Why Jane Reads Higher Than Jack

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Source: Gaelle Marcel / Unsplash

Common beliefs about boys ‘and girls’ literacy skills are decidedly gender-specific and indeed stereotypical. We know two well: boys are good at math; Girl reading. It is alarming that gender stereotypes have such a profound impact on reading in children and at a young age.

Francesca Muntoni and her colleagues at the Universität Hamburg wanted to know whether their own stereotypes of classmates and students who prefer girls to read influence reading results. She and her colleagues went to the classroom to see if their peers had an influence. They tested over 1,500 boys and girls as fifth graders and again sixth graders with an average age of 11 years.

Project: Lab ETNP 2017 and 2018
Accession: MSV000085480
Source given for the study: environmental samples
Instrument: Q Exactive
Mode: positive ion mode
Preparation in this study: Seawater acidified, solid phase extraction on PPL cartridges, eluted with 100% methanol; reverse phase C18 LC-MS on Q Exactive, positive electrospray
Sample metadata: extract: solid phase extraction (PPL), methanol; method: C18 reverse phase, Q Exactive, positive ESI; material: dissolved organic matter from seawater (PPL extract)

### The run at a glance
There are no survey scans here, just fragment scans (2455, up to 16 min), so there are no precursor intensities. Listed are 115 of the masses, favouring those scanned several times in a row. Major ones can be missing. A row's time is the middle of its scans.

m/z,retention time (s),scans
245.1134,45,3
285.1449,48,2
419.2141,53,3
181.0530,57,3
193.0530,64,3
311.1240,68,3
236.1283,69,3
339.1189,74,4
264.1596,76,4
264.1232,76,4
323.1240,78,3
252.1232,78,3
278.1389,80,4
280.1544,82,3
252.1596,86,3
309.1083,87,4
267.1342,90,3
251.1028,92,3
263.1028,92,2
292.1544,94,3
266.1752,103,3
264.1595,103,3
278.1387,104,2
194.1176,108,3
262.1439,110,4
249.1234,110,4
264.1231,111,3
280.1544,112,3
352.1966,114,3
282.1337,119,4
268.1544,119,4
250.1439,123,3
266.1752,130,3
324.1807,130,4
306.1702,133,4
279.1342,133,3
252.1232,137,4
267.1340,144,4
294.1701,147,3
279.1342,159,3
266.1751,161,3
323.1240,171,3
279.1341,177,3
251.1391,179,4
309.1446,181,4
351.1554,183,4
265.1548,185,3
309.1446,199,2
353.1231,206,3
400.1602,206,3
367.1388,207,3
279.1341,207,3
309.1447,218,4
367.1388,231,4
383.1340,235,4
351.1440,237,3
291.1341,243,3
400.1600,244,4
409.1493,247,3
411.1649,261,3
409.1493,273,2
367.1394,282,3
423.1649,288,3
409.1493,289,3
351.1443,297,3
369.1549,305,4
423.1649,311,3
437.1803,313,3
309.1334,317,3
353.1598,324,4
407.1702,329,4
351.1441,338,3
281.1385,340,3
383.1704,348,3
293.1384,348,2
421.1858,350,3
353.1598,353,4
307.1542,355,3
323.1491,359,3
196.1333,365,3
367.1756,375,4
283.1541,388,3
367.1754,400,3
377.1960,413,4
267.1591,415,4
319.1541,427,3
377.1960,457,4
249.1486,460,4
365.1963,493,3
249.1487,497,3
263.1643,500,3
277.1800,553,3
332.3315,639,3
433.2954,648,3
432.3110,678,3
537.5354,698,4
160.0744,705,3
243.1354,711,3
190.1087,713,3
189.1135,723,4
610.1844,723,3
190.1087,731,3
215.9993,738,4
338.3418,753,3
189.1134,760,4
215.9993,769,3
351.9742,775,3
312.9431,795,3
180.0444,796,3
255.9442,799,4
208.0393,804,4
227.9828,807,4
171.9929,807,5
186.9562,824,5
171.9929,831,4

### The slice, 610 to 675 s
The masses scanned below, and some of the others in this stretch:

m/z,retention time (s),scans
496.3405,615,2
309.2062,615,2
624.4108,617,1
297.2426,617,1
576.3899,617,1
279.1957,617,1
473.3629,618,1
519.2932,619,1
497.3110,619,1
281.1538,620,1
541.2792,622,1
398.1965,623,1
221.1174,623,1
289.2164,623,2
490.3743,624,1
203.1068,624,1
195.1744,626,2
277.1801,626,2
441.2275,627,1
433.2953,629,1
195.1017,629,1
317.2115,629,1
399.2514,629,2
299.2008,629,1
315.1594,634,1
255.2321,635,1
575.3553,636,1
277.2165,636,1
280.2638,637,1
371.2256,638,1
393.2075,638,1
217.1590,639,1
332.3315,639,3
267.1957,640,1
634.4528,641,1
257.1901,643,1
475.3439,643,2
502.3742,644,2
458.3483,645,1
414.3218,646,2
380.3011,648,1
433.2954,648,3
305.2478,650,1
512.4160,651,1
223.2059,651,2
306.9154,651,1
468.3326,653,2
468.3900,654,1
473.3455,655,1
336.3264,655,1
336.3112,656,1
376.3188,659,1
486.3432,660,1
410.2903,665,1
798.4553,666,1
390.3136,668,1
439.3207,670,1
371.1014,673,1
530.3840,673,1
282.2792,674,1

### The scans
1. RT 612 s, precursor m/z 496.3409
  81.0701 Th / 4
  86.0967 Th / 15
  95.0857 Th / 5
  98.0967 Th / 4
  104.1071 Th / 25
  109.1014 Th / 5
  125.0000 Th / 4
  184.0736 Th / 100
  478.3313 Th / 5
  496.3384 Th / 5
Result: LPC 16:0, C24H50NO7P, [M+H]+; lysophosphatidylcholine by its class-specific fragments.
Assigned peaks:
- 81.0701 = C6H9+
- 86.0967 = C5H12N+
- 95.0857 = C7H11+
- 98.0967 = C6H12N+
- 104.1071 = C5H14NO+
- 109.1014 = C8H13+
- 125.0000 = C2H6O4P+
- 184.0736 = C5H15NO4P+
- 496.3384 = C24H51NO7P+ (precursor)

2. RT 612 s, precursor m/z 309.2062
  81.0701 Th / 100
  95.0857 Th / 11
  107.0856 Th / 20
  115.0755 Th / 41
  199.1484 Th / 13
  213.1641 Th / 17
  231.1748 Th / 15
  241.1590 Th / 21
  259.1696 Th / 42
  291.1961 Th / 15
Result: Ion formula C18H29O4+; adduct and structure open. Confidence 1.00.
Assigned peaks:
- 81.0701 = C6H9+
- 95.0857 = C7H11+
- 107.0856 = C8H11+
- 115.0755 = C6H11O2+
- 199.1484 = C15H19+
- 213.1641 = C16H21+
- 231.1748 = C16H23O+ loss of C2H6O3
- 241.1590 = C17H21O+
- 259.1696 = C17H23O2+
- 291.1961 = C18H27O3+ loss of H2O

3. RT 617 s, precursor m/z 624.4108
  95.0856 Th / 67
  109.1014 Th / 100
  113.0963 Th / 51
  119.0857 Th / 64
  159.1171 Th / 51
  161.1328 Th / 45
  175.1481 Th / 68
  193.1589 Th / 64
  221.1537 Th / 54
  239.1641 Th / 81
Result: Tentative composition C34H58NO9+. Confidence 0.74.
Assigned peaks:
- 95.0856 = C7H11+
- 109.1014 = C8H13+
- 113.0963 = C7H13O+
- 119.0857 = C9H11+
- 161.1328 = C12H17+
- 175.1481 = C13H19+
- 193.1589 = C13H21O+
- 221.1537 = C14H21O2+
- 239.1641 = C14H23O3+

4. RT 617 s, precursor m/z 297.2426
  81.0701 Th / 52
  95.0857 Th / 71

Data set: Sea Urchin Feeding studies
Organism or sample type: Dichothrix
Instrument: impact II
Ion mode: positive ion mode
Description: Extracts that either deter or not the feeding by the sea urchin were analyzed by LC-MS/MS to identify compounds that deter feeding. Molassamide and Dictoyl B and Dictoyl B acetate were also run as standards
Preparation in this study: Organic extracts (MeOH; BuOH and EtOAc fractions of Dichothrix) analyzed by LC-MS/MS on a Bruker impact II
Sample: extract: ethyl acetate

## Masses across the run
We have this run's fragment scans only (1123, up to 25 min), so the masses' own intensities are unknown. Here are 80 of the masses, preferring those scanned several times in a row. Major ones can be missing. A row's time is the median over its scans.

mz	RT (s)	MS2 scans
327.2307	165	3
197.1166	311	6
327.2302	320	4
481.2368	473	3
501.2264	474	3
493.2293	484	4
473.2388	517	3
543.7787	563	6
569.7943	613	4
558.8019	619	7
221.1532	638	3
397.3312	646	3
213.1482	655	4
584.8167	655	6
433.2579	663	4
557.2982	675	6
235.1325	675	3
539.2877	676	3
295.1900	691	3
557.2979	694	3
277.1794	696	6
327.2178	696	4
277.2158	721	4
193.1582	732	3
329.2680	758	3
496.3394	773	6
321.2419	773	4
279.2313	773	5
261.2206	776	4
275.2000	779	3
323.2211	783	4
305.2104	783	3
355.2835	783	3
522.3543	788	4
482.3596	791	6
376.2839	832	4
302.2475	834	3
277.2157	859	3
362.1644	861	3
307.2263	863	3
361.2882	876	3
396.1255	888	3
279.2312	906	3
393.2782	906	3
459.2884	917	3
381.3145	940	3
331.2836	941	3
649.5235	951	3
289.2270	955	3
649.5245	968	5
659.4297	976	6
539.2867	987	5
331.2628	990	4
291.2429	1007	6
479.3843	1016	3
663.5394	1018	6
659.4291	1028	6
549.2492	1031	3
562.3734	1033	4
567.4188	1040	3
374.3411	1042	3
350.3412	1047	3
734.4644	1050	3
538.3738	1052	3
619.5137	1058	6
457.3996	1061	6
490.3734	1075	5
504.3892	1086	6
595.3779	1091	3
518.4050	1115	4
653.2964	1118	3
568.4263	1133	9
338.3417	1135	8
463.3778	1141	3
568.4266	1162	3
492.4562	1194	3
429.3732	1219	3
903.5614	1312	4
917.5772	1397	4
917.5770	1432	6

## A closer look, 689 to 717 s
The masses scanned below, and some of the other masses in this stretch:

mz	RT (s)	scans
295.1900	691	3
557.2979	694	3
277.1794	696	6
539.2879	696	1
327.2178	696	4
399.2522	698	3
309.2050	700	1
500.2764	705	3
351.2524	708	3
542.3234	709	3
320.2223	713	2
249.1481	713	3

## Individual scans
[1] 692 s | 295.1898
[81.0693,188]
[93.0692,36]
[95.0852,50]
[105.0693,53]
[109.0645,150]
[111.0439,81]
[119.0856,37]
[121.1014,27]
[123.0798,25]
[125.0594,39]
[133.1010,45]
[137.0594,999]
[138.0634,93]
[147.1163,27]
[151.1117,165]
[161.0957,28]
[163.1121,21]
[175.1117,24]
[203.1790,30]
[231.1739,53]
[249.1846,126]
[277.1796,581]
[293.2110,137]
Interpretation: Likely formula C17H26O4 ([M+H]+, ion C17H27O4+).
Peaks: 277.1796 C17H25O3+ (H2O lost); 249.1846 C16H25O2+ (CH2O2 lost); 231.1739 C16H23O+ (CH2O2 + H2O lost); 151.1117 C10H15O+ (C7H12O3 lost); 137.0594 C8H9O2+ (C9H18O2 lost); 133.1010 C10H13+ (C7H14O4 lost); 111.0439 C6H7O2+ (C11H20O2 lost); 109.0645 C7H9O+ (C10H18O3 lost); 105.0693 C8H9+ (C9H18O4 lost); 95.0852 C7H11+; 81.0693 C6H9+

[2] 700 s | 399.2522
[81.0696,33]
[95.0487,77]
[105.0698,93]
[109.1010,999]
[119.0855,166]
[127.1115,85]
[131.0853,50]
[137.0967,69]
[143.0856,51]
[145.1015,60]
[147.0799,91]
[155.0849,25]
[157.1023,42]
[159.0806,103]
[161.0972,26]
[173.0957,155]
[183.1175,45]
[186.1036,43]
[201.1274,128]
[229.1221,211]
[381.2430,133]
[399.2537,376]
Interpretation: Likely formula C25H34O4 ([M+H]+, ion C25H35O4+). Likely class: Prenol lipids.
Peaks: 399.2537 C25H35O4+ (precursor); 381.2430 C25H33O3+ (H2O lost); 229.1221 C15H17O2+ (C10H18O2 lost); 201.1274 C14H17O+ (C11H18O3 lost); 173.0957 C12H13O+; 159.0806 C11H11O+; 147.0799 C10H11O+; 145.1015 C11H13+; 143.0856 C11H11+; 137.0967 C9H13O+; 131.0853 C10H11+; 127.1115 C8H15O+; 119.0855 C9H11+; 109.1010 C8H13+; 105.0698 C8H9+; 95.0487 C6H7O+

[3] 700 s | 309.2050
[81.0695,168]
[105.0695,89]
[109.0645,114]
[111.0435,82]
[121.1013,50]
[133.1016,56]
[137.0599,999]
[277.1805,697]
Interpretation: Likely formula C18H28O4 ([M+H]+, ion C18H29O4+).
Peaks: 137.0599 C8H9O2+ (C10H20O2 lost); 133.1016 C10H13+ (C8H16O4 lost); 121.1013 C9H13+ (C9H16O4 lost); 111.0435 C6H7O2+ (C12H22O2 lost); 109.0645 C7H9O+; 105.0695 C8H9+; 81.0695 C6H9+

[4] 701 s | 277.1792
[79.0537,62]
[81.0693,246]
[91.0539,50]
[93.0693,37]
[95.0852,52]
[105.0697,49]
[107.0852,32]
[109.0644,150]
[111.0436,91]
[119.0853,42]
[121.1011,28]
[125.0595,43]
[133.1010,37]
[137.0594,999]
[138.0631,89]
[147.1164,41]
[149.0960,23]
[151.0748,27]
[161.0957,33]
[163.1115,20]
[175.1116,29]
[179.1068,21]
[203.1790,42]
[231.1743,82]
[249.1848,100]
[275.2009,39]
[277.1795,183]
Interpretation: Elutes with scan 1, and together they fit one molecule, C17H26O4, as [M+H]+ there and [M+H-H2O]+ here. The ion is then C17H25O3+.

I asked Dr. Muntoni, the lead researcher, for an insight into how gender stereotypes in the classroom context affect the children her team studied.

Q: Have you noticed that gender stereotypes about reading are prevalent in the classroom?

A: We asked students whether girls or boys generally read better, have more fun reading, and read more in general. We interpreted the answers as confirmation of the stereotypes. On average, children agree that reading is for girls.

Q: Have students’ gender stereotypes about their reading skills influenced their performance?

A: It wasn’t just classmates’ gender stereotypes that related to how motivated students in the class were to read, how they rated their own reading skills, and how well they did reading.